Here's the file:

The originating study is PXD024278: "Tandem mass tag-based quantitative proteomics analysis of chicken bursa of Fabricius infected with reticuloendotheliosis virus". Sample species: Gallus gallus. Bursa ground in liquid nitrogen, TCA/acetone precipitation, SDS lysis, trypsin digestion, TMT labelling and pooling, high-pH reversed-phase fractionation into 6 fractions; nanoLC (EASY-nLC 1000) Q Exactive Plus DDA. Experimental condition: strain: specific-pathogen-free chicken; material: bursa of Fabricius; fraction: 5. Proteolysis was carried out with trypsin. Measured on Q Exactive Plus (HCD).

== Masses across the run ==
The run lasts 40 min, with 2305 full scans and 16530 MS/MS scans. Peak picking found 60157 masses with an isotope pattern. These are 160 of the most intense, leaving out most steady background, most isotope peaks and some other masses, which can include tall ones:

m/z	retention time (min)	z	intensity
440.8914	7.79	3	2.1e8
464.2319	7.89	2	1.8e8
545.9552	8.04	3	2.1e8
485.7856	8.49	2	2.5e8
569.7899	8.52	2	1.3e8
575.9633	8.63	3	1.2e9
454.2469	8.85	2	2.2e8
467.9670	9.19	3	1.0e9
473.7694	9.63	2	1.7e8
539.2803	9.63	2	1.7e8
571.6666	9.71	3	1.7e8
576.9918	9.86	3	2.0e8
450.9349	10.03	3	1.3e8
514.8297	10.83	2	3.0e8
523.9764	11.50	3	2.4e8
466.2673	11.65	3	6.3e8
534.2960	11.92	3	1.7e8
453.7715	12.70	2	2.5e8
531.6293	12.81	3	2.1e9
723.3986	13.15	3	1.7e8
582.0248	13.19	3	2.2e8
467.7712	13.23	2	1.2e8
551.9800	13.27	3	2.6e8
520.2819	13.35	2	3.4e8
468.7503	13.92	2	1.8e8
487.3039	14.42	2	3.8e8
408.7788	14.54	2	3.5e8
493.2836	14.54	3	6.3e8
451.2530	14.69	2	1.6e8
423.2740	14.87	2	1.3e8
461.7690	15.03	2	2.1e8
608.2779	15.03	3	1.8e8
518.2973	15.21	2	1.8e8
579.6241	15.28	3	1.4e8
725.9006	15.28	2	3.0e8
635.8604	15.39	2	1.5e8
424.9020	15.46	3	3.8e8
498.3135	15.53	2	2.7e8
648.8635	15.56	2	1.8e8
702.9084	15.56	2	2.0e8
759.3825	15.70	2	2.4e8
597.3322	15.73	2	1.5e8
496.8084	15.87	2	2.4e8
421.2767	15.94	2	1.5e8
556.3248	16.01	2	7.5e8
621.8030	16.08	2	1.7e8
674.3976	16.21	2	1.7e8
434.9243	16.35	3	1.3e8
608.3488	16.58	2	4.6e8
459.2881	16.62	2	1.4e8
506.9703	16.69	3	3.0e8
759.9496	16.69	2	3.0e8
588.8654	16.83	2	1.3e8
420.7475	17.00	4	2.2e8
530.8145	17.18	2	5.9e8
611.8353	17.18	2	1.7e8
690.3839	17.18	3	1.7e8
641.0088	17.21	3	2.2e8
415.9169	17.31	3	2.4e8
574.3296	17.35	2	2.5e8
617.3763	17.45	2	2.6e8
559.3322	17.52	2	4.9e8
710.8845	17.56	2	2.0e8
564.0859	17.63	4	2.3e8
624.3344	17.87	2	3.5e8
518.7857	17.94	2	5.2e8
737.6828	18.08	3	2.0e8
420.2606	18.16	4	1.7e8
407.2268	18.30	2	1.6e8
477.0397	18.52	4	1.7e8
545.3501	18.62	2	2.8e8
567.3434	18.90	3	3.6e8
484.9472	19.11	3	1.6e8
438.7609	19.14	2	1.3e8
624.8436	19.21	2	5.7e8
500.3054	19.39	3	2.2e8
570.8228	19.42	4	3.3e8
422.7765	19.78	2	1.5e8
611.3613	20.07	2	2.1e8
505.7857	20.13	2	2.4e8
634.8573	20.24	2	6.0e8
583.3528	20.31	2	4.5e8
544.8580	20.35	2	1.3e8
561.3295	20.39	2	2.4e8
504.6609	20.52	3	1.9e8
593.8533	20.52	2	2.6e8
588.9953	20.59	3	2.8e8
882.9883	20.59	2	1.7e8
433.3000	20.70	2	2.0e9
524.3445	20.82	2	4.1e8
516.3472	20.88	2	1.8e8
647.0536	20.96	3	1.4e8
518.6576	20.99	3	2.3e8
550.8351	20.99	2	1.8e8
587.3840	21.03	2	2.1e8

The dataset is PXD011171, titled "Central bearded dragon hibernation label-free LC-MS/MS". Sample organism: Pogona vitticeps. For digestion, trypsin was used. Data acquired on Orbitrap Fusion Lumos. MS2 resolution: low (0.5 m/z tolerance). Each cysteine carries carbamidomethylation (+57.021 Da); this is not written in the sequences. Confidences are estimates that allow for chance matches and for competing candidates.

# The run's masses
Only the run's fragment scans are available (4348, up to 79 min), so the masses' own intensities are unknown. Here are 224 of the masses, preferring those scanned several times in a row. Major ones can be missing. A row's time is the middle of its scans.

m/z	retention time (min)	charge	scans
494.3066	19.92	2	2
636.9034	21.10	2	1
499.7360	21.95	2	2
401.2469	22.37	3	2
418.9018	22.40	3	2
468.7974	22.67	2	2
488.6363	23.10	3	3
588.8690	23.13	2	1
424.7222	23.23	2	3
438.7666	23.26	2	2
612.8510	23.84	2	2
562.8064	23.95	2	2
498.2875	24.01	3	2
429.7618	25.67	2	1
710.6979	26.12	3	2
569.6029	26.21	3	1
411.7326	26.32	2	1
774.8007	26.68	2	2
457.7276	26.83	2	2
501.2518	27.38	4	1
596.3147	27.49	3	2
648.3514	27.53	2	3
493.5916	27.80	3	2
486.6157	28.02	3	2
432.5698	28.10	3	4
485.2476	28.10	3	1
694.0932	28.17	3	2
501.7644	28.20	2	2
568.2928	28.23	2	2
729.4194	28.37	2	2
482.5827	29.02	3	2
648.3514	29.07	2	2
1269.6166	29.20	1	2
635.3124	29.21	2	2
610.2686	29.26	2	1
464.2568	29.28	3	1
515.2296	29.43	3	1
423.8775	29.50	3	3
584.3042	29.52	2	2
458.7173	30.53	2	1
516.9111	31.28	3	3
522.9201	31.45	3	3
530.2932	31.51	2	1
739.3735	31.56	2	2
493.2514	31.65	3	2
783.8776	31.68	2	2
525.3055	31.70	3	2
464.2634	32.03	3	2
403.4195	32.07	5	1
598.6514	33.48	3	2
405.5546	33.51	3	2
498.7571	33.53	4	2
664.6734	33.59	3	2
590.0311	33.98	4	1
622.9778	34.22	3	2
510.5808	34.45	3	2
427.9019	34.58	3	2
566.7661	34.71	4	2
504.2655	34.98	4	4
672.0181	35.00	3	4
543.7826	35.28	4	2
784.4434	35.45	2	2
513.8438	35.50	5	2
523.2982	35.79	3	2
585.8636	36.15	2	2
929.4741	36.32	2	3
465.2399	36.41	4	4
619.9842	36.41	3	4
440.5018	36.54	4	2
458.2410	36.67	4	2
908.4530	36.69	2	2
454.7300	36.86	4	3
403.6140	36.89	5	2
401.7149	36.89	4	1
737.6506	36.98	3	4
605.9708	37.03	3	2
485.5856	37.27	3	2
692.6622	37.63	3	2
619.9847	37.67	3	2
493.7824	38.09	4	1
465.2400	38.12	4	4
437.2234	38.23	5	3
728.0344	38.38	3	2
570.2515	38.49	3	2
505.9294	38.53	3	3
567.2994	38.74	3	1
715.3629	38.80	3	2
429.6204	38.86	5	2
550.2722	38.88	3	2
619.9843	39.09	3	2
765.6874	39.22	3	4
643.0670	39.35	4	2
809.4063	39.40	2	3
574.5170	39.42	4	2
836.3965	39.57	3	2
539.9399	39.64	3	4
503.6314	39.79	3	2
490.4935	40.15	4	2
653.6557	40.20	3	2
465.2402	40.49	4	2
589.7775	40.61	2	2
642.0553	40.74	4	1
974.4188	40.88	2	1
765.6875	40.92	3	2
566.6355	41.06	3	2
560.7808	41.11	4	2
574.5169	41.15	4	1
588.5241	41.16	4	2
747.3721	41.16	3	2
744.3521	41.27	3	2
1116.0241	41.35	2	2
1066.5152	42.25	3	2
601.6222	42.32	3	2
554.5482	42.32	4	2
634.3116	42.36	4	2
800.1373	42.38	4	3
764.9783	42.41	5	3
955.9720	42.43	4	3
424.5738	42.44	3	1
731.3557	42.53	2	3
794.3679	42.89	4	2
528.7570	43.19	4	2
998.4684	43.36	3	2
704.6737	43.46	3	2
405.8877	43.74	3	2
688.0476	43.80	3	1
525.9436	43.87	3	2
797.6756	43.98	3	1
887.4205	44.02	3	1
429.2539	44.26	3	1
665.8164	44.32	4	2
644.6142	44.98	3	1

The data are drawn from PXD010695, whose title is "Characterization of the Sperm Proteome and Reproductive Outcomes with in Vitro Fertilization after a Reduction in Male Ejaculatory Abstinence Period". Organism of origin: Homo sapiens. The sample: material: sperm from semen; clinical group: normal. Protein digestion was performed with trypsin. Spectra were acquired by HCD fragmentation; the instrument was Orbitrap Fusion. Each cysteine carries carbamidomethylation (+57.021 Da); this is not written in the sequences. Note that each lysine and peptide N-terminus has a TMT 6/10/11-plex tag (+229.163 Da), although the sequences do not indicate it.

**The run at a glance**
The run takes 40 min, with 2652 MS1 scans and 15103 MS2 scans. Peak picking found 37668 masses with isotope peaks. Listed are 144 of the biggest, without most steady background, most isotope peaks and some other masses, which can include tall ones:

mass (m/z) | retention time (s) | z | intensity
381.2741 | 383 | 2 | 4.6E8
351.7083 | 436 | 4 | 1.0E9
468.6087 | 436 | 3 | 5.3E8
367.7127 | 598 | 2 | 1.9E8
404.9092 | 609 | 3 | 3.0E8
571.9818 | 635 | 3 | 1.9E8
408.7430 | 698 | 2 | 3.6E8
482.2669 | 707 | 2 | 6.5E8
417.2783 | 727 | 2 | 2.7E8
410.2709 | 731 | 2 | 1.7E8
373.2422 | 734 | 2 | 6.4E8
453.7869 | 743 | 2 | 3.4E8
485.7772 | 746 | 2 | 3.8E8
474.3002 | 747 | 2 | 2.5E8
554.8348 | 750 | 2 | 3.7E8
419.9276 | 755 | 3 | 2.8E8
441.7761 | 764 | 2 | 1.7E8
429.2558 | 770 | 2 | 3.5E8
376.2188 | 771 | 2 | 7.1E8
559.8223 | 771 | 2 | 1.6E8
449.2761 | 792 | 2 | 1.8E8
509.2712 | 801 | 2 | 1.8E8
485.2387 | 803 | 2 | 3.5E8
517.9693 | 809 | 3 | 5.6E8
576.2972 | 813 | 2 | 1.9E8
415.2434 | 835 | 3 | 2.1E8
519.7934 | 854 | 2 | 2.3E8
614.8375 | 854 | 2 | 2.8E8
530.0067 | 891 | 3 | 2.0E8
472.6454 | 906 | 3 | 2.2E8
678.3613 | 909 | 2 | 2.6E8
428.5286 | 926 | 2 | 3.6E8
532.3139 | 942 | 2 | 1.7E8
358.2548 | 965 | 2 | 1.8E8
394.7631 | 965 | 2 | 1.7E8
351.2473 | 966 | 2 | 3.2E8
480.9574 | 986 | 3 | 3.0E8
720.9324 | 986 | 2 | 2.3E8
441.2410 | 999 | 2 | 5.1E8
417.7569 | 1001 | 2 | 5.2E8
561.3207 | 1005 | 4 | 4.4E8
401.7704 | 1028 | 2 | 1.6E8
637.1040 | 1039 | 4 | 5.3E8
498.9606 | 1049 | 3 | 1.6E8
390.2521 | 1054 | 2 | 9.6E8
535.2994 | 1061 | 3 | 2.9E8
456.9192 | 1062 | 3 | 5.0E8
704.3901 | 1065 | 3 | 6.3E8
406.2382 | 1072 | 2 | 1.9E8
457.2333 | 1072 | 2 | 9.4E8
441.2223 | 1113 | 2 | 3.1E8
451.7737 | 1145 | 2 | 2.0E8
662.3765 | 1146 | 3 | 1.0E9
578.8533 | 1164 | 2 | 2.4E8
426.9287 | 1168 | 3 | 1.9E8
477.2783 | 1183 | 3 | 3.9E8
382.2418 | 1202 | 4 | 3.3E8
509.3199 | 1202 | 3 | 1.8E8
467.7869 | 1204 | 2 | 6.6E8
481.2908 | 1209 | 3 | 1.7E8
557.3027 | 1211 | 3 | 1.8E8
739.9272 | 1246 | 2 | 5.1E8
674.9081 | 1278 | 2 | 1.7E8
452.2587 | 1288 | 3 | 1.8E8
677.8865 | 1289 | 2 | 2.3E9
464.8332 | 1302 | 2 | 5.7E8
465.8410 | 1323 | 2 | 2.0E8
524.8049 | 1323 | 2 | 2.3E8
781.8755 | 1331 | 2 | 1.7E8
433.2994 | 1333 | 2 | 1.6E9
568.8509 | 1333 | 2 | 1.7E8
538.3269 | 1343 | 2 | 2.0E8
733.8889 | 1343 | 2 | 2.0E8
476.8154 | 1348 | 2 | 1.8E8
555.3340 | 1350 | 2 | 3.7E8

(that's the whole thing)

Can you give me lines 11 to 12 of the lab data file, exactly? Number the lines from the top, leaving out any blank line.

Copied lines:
454.2469	8.85	2	2.2e8
467.9670	9.19	3	1.0e9